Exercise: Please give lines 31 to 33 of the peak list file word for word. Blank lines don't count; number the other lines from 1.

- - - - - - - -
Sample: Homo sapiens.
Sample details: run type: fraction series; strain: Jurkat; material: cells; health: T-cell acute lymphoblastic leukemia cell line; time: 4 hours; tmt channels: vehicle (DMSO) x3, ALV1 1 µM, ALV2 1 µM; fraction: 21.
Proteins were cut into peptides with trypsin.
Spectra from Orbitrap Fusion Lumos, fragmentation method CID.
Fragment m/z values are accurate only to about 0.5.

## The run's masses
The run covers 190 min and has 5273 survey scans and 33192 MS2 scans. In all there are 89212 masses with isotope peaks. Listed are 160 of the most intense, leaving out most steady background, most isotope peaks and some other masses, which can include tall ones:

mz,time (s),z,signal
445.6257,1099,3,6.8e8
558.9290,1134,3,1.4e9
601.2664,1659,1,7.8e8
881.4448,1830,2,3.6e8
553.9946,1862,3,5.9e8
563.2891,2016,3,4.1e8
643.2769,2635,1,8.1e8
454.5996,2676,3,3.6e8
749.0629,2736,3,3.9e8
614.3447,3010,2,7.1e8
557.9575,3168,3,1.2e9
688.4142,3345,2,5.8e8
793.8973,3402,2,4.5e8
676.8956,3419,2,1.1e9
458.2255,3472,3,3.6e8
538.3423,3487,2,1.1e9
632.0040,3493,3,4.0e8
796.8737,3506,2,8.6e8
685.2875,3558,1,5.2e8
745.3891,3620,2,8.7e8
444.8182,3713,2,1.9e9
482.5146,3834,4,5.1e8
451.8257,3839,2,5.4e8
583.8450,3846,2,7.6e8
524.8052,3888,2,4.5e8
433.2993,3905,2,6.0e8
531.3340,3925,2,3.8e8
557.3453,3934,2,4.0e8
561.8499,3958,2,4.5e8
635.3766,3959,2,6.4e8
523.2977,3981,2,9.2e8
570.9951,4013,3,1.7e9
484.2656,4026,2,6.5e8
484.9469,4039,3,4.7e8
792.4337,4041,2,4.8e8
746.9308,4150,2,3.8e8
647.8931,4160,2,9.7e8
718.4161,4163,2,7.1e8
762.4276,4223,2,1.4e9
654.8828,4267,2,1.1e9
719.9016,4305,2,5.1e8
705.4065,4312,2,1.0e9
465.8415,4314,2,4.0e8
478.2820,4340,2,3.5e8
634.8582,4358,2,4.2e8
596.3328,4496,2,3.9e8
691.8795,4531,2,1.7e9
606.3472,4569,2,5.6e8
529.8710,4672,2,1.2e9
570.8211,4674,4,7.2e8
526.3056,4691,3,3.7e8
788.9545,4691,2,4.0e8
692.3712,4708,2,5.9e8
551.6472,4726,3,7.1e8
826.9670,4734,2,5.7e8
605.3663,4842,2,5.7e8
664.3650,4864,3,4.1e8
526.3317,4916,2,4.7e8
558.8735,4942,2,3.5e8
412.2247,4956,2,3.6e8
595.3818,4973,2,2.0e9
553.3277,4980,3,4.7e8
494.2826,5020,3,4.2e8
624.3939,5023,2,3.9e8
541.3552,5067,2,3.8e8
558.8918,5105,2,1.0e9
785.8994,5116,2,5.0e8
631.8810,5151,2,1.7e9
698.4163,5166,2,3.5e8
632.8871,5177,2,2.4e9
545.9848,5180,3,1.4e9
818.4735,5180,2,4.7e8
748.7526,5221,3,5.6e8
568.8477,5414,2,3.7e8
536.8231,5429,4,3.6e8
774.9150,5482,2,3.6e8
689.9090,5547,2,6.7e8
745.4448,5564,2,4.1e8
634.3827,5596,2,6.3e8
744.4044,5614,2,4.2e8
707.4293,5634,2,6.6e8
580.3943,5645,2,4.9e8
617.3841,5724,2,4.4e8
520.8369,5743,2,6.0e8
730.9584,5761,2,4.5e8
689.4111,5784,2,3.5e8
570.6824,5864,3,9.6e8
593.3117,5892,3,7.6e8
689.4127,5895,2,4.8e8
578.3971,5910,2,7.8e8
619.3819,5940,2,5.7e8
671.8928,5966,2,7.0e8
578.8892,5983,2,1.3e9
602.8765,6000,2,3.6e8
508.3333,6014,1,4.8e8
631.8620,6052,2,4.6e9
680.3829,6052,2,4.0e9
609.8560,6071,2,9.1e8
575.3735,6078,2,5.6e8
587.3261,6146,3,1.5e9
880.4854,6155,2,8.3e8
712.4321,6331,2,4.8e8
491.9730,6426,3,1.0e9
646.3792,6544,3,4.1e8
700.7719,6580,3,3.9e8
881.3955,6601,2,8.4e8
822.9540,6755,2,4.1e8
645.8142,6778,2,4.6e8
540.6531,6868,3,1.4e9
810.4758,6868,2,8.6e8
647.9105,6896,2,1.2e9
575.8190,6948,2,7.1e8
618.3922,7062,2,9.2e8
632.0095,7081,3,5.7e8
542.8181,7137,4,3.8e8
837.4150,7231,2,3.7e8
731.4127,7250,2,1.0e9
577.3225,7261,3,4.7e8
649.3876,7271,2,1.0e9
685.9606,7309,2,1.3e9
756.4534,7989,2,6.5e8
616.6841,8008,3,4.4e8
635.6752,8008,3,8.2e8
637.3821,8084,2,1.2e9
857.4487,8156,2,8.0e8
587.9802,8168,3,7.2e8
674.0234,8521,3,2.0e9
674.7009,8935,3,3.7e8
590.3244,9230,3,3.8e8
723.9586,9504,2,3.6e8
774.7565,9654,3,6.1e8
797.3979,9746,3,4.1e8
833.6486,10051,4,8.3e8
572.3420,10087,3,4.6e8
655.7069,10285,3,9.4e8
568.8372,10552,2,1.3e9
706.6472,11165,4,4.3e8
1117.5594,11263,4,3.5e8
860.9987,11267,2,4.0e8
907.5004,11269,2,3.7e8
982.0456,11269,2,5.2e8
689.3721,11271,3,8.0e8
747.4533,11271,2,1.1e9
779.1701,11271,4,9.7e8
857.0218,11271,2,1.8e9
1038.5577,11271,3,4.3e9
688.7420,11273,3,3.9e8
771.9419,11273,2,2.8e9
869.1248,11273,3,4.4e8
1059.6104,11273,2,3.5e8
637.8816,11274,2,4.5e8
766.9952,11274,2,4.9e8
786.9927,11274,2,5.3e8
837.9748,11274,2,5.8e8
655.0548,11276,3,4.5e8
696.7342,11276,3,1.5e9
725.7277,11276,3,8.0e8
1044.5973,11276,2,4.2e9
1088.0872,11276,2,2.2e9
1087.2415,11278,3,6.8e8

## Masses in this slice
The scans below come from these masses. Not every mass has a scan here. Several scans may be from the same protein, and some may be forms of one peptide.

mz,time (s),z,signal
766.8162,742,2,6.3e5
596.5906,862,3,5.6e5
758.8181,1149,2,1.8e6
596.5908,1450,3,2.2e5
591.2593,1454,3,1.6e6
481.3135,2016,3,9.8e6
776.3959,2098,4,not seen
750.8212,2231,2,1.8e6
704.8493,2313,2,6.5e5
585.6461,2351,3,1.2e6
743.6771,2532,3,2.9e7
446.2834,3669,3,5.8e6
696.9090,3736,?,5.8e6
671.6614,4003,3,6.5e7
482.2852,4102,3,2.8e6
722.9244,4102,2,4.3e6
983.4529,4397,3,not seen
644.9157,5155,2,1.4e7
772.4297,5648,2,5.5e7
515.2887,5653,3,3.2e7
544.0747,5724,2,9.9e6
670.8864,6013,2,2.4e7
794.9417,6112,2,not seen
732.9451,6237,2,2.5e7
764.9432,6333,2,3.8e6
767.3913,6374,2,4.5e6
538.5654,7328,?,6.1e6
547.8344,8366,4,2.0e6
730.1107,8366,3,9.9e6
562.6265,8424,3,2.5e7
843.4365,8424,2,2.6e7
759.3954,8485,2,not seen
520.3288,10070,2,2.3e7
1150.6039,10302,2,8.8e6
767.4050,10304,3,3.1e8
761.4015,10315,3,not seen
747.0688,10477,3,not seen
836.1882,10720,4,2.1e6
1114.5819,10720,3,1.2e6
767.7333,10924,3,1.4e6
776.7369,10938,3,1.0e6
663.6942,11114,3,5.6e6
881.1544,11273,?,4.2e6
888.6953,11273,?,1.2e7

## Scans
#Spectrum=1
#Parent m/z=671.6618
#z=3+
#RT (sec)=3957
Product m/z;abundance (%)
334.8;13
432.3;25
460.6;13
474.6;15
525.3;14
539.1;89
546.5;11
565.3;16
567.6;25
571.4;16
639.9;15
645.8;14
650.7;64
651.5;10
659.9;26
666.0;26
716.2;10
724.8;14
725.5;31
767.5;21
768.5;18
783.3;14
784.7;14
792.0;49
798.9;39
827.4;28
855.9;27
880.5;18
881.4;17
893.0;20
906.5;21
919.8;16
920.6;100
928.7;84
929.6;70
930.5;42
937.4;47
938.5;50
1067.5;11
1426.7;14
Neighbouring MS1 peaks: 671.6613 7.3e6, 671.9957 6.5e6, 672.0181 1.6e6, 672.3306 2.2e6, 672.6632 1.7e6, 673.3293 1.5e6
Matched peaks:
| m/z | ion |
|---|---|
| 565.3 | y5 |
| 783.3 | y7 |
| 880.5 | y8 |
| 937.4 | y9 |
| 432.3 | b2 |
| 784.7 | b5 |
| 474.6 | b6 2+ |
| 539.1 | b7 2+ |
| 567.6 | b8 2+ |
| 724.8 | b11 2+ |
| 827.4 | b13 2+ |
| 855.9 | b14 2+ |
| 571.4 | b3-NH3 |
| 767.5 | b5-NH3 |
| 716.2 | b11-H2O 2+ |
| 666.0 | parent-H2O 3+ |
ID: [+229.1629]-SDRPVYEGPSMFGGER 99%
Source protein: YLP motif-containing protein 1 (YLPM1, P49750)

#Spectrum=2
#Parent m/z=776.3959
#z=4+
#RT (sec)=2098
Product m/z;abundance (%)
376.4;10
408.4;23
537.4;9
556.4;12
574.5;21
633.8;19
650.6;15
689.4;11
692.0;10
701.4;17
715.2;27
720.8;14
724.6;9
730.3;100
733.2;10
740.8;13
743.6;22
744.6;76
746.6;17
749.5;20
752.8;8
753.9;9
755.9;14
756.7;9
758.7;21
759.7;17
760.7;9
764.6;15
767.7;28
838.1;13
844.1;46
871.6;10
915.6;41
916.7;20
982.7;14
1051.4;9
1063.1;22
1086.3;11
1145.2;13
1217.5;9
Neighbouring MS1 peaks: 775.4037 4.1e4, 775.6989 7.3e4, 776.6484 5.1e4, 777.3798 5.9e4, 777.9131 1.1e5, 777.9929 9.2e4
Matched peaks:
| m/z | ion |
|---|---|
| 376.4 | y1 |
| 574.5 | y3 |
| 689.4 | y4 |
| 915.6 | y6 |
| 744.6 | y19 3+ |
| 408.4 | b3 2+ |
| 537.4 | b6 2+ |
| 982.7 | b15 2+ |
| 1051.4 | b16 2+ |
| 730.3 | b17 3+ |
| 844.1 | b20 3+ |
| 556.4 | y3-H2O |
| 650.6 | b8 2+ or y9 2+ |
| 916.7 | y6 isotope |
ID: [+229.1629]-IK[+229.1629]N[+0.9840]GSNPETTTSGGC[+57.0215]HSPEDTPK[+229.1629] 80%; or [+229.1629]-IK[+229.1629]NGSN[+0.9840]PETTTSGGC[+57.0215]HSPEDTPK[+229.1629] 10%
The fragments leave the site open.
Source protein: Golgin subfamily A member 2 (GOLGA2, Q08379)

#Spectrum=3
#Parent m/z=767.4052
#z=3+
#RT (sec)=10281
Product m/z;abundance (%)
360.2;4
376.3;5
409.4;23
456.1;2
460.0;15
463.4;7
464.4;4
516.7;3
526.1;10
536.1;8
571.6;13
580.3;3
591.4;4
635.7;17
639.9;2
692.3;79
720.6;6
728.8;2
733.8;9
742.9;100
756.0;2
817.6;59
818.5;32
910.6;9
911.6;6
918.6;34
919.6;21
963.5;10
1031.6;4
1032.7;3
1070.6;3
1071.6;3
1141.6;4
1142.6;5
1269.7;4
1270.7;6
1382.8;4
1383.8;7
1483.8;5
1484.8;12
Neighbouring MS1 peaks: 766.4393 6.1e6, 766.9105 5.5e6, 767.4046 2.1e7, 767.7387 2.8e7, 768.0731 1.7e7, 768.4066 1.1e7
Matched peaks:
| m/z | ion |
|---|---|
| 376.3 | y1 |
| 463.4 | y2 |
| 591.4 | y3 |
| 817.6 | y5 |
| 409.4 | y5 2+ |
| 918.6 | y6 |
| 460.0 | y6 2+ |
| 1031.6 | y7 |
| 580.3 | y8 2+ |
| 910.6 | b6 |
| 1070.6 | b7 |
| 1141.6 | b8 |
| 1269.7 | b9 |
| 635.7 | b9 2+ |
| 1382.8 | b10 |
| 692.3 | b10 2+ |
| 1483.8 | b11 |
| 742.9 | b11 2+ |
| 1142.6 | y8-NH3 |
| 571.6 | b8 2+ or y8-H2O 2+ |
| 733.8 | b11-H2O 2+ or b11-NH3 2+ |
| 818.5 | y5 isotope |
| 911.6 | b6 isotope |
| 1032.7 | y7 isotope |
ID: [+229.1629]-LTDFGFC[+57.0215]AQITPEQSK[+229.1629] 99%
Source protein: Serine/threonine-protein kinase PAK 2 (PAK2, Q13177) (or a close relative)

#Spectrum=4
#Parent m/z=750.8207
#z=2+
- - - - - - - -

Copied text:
451.8257,3839,2,5.4e8
583.8450,3846,2,7.6e8
524.8052,3888,2,4.5e8